1223GarthAudioListen to audio of Garth Brooks' interview before his Nashville show.
NASHVILLE — There aren't many performers who can sell out an arena after a decade long hiatus.
Last week, Garth Brooks proved nine times over that he is one exception to the rule. Brooks sold out nine shows that took place within six days at Nashville's Bridgestone Arena.
Proceeds from the concerts, collectively called "The Rescue Party," went to the Community Foundation of Middle Tennessee, which provides assistance to victims of the May flood that devastated the region.
The shows, which Brooks said cost a total of between $300,000 and $400,000, brought in at least $3.5 million for the foundation, as 140,000 ticket holders attended between Dec. 16 and 22.
At the Dec. 16 show, lights flashed and the bass thumped as Brooks rose out of a mirrored cube, singing, "His eyes are cold and restless, wounds are almost healed..." — the first lyric of "Rodeo," a song familiar to Brooks fans.
From that first lyric, fans were on their feet, singing along. When Brooks began "Friends in Low Places," arguably his most popular song, he got an even louder accompaniment from the audience as volunteers pumped confetti into the crowd.
Trisha Yearwood, Brooks' wife who has accompanied him on at least 70 songs over the years, joined him on stage for "In Another's Eyes," and fellow country singer Steve Wariner took the mic for "Longneck Bottle."
At the end of the show, an encore brought Brooks back to sing "Ain't Going Down ‘Till the Sun Comes Up," and fans left feeling like they went back in time to one of Brooks' 1990s concerts.
The show was a rundown of songs they know by heart. Brooks himself began the show by emphasizing that, since he hadn't performed in a while, the night's concert would include "the old stuff."
For Dee and Steve Hepburn of Baltimore, Md., who attended the Dec. 16 show, the look back was just what they wanted.
"I've always said if he comes back I want to go to see him, but Las Vegas just doesn't seem like a Garth kind of show for me," said Dee Hepburn, referring to the occasional acoustic shows Brooks plays at the Wynn Hotel in Las Vegas.
"We tried to get tickets and we were unsuccessful, so I have a friend who helped us out that knows somebody and got us tickets," she said.
At a press conference before the show, Brooks entered the room like a ball of energy in blue jeans.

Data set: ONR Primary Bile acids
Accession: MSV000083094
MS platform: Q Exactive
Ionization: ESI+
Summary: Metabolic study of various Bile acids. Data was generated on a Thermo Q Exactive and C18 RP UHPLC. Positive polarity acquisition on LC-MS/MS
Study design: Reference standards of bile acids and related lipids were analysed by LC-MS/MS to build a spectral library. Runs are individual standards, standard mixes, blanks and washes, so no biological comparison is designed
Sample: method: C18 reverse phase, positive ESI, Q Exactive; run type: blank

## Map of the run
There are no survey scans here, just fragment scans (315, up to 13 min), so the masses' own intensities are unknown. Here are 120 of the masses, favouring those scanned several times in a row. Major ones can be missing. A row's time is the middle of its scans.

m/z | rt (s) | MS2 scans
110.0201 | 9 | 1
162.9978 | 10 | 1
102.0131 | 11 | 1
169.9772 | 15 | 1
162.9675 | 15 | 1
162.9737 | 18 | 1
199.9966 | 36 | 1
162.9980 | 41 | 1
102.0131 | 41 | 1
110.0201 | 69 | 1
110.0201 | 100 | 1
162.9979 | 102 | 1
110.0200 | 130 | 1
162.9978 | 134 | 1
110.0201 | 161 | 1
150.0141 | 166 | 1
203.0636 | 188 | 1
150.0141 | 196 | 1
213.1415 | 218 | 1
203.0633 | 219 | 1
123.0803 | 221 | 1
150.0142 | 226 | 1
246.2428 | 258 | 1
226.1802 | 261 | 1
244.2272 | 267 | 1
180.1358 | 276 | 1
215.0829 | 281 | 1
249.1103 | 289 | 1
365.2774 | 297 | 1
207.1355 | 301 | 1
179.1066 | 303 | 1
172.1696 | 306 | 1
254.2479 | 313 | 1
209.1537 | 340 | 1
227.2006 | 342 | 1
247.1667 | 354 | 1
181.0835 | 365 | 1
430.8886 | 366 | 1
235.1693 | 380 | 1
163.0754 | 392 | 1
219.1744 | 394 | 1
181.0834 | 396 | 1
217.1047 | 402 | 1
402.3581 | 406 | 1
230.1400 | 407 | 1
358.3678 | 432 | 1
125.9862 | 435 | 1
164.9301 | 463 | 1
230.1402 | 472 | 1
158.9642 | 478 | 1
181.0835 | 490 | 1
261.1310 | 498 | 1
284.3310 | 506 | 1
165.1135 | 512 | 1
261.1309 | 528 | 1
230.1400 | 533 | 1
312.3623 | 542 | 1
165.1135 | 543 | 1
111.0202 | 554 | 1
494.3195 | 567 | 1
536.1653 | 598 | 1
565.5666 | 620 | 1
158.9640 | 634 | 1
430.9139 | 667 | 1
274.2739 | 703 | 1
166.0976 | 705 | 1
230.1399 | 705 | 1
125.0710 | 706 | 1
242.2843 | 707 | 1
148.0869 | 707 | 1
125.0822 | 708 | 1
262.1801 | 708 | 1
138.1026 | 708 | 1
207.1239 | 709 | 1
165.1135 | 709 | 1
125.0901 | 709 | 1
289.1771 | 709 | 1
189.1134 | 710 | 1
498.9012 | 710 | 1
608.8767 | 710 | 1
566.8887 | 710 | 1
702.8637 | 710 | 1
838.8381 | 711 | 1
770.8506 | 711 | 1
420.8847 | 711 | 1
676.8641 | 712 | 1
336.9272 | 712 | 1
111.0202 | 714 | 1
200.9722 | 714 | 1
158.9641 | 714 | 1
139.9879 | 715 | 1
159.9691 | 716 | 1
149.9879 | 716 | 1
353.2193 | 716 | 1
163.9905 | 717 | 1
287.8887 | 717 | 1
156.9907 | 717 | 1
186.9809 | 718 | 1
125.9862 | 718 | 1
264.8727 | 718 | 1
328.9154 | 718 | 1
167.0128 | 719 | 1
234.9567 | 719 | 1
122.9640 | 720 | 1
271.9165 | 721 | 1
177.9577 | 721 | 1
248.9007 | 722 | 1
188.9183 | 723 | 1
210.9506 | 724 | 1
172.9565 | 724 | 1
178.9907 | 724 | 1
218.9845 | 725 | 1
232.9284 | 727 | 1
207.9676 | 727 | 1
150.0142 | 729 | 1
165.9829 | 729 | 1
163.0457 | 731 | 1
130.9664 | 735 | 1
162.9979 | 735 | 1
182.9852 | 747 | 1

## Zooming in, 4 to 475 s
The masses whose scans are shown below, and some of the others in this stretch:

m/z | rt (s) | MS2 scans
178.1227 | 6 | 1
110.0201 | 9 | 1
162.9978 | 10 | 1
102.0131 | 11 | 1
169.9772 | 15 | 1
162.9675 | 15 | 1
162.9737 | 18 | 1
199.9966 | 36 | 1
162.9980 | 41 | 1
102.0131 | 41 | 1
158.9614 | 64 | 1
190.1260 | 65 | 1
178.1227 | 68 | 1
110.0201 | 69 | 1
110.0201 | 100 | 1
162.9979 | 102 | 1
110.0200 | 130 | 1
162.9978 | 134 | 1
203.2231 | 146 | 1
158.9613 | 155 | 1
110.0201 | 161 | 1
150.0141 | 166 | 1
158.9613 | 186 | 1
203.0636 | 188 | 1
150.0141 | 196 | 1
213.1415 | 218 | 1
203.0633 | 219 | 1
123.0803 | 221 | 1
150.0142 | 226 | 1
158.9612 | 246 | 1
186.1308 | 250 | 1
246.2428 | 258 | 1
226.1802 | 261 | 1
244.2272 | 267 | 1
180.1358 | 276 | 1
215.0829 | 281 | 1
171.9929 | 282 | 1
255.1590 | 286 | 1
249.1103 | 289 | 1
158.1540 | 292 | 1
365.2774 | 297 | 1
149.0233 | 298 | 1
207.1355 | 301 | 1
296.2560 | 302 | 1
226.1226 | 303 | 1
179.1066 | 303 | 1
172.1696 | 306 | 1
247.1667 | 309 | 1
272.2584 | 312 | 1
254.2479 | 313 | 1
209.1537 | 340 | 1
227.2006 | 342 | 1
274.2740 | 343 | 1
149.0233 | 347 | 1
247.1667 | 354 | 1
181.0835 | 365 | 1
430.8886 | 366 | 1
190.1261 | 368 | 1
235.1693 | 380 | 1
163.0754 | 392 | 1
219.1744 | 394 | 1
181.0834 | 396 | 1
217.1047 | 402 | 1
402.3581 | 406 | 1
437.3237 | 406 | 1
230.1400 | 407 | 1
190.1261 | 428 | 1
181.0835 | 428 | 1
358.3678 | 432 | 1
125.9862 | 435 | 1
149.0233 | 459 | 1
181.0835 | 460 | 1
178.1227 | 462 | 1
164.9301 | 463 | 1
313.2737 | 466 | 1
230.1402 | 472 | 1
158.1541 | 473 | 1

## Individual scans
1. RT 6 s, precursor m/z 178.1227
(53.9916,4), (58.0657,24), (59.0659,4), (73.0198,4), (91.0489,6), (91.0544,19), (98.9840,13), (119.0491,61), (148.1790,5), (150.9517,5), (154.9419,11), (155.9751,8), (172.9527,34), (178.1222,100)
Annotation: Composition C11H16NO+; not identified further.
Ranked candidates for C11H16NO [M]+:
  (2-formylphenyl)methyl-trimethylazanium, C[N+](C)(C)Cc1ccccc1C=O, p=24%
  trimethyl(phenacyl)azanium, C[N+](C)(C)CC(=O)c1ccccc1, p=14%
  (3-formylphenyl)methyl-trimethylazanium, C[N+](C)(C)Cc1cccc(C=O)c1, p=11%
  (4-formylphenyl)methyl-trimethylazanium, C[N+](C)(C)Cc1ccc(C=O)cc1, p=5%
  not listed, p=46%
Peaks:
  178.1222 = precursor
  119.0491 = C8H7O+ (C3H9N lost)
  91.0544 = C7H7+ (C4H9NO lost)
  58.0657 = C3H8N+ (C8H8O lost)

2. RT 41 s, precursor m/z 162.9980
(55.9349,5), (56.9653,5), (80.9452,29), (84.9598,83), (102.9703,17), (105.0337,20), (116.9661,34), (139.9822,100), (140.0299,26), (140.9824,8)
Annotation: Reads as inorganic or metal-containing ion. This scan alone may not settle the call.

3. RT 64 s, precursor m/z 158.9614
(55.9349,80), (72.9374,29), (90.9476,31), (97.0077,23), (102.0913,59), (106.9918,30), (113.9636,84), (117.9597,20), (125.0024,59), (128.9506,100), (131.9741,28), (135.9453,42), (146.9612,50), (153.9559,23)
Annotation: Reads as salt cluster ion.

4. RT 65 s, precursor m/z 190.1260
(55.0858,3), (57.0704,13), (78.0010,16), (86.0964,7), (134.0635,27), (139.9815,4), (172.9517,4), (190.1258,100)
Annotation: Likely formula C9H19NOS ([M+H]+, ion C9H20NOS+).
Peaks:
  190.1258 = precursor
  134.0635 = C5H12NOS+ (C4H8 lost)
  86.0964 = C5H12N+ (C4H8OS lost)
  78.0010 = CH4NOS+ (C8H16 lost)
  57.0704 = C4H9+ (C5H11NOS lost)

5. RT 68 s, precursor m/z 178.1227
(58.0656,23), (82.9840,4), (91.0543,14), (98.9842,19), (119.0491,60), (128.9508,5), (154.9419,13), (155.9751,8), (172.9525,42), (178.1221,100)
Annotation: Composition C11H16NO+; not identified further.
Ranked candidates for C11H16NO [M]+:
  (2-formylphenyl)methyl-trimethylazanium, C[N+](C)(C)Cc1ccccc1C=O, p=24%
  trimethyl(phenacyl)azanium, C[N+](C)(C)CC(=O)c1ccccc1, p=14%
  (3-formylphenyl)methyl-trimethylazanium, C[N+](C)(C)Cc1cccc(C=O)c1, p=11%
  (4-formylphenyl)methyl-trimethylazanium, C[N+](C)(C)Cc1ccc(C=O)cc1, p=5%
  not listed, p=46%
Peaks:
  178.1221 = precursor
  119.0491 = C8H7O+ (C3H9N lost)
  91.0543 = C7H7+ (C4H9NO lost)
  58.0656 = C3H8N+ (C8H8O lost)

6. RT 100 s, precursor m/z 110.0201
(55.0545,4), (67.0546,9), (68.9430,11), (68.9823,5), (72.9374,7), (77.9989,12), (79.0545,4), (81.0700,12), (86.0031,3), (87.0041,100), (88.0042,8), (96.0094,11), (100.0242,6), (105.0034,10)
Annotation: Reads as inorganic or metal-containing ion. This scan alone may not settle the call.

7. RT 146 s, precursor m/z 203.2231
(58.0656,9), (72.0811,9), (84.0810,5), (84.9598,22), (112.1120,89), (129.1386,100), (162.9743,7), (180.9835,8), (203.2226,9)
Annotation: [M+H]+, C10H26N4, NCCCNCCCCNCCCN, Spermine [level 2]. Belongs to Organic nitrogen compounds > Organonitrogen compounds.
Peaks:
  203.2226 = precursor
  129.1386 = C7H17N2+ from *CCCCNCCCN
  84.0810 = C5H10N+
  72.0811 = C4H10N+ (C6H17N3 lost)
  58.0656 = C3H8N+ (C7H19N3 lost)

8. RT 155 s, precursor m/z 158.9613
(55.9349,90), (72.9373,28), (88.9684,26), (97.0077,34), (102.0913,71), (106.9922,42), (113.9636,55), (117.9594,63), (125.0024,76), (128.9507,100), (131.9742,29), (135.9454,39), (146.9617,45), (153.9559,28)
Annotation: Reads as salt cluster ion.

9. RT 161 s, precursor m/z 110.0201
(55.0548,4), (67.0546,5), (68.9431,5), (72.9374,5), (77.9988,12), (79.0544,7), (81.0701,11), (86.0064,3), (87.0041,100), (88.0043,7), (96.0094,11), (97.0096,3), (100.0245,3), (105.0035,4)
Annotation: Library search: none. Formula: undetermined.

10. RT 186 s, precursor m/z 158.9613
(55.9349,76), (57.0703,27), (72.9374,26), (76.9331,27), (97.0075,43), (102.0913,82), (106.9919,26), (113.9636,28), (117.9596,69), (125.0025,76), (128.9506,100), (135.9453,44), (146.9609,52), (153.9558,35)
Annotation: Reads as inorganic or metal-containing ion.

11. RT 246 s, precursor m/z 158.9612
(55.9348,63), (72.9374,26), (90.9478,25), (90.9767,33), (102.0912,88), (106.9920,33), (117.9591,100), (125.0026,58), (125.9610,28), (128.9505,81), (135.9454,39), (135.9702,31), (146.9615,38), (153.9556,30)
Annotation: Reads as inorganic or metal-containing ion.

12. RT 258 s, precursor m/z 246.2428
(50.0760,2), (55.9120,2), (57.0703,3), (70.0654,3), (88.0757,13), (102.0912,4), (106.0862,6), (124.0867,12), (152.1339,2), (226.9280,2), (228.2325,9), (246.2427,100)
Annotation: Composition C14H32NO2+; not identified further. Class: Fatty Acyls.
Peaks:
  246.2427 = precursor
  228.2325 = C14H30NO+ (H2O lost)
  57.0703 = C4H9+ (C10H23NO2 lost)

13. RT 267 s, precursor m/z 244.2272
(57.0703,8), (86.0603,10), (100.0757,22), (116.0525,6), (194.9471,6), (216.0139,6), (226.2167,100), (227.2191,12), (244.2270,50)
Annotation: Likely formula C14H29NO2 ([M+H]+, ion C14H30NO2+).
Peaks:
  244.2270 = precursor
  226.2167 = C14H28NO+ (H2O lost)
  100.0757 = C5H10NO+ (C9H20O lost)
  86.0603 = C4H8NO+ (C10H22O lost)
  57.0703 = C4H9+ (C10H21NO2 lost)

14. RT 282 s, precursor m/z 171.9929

He acknowledged the many volunteers who put the shows together, quoting a line from a Jeff Bridges movie.
"‘When things are at their very worst, you guys are at your very best,'" he said. "I thought that was a great, great line about humanity, and about the people we can be. And that is what I have seen since I saw you last — is nothing but the very best out of people."
Brooks was evidently as excited about his return as the fans that would attend the series.
"I say this in Vegas every now and then, and the thing that I precede it with, is please don't think I'm being a smart aleck when I say this," he said.
"I travel thousands of miles to hear you sing, and I know it sounds backward, but it's true."
Brooks told reporters he plans to tour again in 2015, after his daughters have graduated high school and his engagement with the Wynn is complete.
In an interview with The Times following the conference, Brooks said fans can expect new songs to go along with the tour.
"That's why you would tour, is to tour new music," he said.
"New music from an older artist is never accepted, so you just go in with a hope ... the difference between this artist and a lot of the other artists is that we belong to country music. Country music is a format that takes care of their older artists and allows them to play, up to a certain point, and then they don't. And you'll find that out real quick ... if we have a career after this break-off, or if we don't."
If last week's concert sales were any indication, fans seem eager to help Brooks continue his career. He said the new music will likely remind fans of his previous work.
"An album should be a reflection of who the artist is at that time, so it just depends who you are, you know, at that time," Brooks said.
"Hopefully, like James Taylor, there's a vein that runs through it all that originally reminds you of why you fell in love with that artist. That's hopefully what creating an album will be."